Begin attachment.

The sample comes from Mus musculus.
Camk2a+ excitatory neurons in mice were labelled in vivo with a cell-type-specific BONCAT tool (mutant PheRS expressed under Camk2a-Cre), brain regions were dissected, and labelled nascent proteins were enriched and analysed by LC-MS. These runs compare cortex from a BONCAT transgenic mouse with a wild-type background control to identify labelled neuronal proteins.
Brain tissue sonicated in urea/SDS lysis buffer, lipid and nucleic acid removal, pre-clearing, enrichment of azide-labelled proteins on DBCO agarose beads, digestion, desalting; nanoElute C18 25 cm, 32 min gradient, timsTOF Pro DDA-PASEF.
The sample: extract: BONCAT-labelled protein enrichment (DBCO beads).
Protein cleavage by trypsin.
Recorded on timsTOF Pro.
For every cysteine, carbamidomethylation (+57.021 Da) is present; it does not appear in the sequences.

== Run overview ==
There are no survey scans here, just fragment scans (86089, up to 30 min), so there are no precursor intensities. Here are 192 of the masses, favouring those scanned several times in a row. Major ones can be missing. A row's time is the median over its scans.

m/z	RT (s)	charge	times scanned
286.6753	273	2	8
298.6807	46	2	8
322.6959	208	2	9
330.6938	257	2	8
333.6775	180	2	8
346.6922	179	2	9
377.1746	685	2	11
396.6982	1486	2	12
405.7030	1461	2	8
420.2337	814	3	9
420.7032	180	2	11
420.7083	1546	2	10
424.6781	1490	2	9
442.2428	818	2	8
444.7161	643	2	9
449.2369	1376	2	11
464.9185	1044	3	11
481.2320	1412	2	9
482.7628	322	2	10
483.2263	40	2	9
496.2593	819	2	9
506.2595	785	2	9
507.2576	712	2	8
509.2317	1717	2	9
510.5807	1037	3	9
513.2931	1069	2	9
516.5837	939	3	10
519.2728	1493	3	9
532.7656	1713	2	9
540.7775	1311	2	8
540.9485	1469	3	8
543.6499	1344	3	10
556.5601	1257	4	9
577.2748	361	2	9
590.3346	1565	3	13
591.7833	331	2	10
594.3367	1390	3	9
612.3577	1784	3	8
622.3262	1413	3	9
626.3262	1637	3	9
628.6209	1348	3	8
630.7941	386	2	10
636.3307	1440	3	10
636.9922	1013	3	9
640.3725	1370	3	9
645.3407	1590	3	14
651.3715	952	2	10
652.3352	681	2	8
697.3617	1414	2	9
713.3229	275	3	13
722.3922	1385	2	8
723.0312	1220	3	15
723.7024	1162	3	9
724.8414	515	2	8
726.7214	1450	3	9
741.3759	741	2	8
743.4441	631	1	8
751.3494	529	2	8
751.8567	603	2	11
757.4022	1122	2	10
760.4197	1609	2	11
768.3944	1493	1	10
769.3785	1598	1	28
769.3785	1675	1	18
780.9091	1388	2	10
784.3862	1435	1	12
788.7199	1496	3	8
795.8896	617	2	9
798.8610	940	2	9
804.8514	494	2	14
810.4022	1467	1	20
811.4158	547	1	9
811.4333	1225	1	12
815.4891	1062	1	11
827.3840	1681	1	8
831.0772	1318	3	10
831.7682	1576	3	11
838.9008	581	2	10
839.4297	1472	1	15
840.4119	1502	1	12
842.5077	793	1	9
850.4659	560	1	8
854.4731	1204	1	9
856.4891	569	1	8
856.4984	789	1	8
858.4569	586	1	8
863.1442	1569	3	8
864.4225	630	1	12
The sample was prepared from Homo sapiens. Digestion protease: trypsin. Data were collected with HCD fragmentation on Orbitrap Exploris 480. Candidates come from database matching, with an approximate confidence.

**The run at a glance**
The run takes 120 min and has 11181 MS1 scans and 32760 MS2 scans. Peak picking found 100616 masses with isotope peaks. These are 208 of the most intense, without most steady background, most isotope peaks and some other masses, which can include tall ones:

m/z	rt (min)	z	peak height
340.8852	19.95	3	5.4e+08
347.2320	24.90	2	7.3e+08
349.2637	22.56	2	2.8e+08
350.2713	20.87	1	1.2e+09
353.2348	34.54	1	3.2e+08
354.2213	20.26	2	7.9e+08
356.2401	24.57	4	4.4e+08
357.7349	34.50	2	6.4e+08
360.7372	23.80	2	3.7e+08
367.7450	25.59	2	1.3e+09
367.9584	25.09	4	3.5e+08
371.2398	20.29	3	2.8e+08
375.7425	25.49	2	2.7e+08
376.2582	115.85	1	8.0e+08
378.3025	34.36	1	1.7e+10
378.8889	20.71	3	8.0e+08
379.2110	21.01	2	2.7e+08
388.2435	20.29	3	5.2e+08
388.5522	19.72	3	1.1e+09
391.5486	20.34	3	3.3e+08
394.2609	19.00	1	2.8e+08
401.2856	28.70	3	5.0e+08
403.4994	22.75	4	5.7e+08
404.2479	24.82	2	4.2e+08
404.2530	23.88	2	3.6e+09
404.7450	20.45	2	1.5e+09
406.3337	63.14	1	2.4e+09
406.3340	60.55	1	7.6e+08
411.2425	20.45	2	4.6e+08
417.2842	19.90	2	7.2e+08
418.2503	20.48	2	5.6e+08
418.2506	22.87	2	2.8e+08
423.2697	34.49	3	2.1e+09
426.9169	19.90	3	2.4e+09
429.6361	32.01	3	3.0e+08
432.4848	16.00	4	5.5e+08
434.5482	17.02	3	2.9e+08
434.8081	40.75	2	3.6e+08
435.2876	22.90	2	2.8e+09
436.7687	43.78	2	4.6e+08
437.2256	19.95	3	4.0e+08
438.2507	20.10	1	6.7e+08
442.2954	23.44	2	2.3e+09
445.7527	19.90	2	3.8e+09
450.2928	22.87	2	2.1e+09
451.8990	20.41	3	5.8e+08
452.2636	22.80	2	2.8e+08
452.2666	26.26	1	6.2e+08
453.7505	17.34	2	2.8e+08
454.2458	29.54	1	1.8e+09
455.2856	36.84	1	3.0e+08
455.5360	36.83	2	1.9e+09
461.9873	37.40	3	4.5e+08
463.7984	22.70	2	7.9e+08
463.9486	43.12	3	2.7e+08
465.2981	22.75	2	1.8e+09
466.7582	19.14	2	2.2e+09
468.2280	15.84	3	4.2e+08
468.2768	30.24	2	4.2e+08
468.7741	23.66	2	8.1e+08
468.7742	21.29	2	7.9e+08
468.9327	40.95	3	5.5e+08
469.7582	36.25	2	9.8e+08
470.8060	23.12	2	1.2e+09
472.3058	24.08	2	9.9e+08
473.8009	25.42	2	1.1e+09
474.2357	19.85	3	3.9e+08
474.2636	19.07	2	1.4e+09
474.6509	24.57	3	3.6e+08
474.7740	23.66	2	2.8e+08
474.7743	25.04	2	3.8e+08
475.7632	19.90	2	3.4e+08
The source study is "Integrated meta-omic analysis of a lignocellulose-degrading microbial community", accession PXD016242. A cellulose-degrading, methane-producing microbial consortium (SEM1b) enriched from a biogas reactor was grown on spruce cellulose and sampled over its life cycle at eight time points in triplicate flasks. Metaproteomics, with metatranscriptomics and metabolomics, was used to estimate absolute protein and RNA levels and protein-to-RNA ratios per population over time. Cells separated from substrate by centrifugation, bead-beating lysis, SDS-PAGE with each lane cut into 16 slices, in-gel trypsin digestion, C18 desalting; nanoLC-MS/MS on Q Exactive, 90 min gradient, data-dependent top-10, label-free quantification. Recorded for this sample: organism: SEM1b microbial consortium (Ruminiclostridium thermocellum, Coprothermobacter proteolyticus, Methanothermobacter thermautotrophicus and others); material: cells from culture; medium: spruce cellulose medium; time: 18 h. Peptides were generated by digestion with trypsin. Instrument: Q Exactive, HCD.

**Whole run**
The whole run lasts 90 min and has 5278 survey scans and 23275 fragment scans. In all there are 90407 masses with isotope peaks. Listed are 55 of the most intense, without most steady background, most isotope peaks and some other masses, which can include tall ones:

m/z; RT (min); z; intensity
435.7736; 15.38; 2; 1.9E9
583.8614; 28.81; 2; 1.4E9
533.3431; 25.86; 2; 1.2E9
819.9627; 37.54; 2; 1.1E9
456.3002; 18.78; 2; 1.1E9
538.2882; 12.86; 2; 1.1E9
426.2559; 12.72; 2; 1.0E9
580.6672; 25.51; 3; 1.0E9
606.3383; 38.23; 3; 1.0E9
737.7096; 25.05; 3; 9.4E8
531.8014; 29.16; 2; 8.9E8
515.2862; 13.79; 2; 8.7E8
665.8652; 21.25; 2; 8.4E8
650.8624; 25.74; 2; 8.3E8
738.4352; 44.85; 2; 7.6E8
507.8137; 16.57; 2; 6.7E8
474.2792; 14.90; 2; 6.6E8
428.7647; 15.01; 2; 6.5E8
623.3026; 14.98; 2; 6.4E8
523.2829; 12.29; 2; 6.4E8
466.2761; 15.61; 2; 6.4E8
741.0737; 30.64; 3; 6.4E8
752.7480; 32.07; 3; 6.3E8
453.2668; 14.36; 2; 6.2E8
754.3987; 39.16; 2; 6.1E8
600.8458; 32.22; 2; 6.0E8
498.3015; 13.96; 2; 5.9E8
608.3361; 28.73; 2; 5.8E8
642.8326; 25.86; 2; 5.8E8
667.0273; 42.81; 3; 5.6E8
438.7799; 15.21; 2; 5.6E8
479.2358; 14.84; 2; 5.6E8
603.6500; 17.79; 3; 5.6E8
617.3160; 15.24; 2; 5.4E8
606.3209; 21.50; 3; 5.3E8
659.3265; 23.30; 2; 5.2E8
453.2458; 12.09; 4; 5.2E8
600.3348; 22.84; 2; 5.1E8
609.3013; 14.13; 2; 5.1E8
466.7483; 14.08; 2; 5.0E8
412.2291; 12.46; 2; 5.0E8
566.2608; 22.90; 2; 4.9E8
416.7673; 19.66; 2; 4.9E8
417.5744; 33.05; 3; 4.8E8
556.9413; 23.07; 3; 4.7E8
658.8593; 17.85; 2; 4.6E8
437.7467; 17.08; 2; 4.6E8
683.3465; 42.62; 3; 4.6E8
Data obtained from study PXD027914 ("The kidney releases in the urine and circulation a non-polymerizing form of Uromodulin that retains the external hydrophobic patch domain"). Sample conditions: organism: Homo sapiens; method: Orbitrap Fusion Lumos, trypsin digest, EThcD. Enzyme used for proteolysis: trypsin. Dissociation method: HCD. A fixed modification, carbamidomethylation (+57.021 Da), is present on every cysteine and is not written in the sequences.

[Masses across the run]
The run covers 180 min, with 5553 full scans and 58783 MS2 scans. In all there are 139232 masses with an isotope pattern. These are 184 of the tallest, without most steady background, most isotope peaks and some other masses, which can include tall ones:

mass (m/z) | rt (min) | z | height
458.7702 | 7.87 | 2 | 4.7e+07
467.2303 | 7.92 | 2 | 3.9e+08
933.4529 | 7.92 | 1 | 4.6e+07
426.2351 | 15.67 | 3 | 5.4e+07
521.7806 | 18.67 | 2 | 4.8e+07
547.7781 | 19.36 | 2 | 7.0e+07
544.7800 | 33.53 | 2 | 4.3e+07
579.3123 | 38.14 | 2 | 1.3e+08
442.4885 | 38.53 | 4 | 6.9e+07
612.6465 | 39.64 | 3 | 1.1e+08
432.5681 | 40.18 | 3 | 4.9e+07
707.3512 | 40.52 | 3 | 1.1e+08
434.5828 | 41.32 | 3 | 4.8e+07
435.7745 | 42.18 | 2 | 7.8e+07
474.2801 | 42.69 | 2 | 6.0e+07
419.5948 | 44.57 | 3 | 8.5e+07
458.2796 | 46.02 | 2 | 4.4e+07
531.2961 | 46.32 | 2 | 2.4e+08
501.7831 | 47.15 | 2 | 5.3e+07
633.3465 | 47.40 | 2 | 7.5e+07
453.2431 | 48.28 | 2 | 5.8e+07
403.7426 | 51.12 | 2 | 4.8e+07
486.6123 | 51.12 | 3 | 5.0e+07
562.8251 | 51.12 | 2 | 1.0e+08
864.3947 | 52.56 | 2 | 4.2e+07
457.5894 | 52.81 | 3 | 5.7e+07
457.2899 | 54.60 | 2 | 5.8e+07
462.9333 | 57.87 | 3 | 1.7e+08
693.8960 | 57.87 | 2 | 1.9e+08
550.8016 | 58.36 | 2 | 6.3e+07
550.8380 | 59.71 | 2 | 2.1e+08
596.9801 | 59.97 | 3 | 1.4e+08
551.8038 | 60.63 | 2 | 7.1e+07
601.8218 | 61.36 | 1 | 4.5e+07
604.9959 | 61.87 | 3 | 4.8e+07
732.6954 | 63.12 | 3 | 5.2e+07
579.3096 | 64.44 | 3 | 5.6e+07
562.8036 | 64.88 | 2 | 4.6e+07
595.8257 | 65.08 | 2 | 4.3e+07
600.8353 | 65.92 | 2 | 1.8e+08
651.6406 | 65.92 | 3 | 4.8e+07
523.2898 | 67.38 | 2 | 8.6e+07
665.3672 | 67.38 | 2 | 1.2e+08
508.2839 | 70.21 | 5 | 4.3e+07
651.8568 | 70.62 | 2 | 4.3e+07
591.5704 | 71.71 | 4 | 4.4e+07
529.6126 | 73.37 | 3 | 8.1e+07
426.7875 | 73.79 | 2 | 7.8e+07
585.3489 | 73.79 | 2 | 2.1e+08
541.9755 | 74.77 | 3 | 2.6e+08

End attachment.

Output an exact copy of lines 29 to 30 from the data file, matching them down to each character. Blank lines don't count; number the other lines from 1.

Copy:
482.7628	322	2	10
483.2263	40	2	9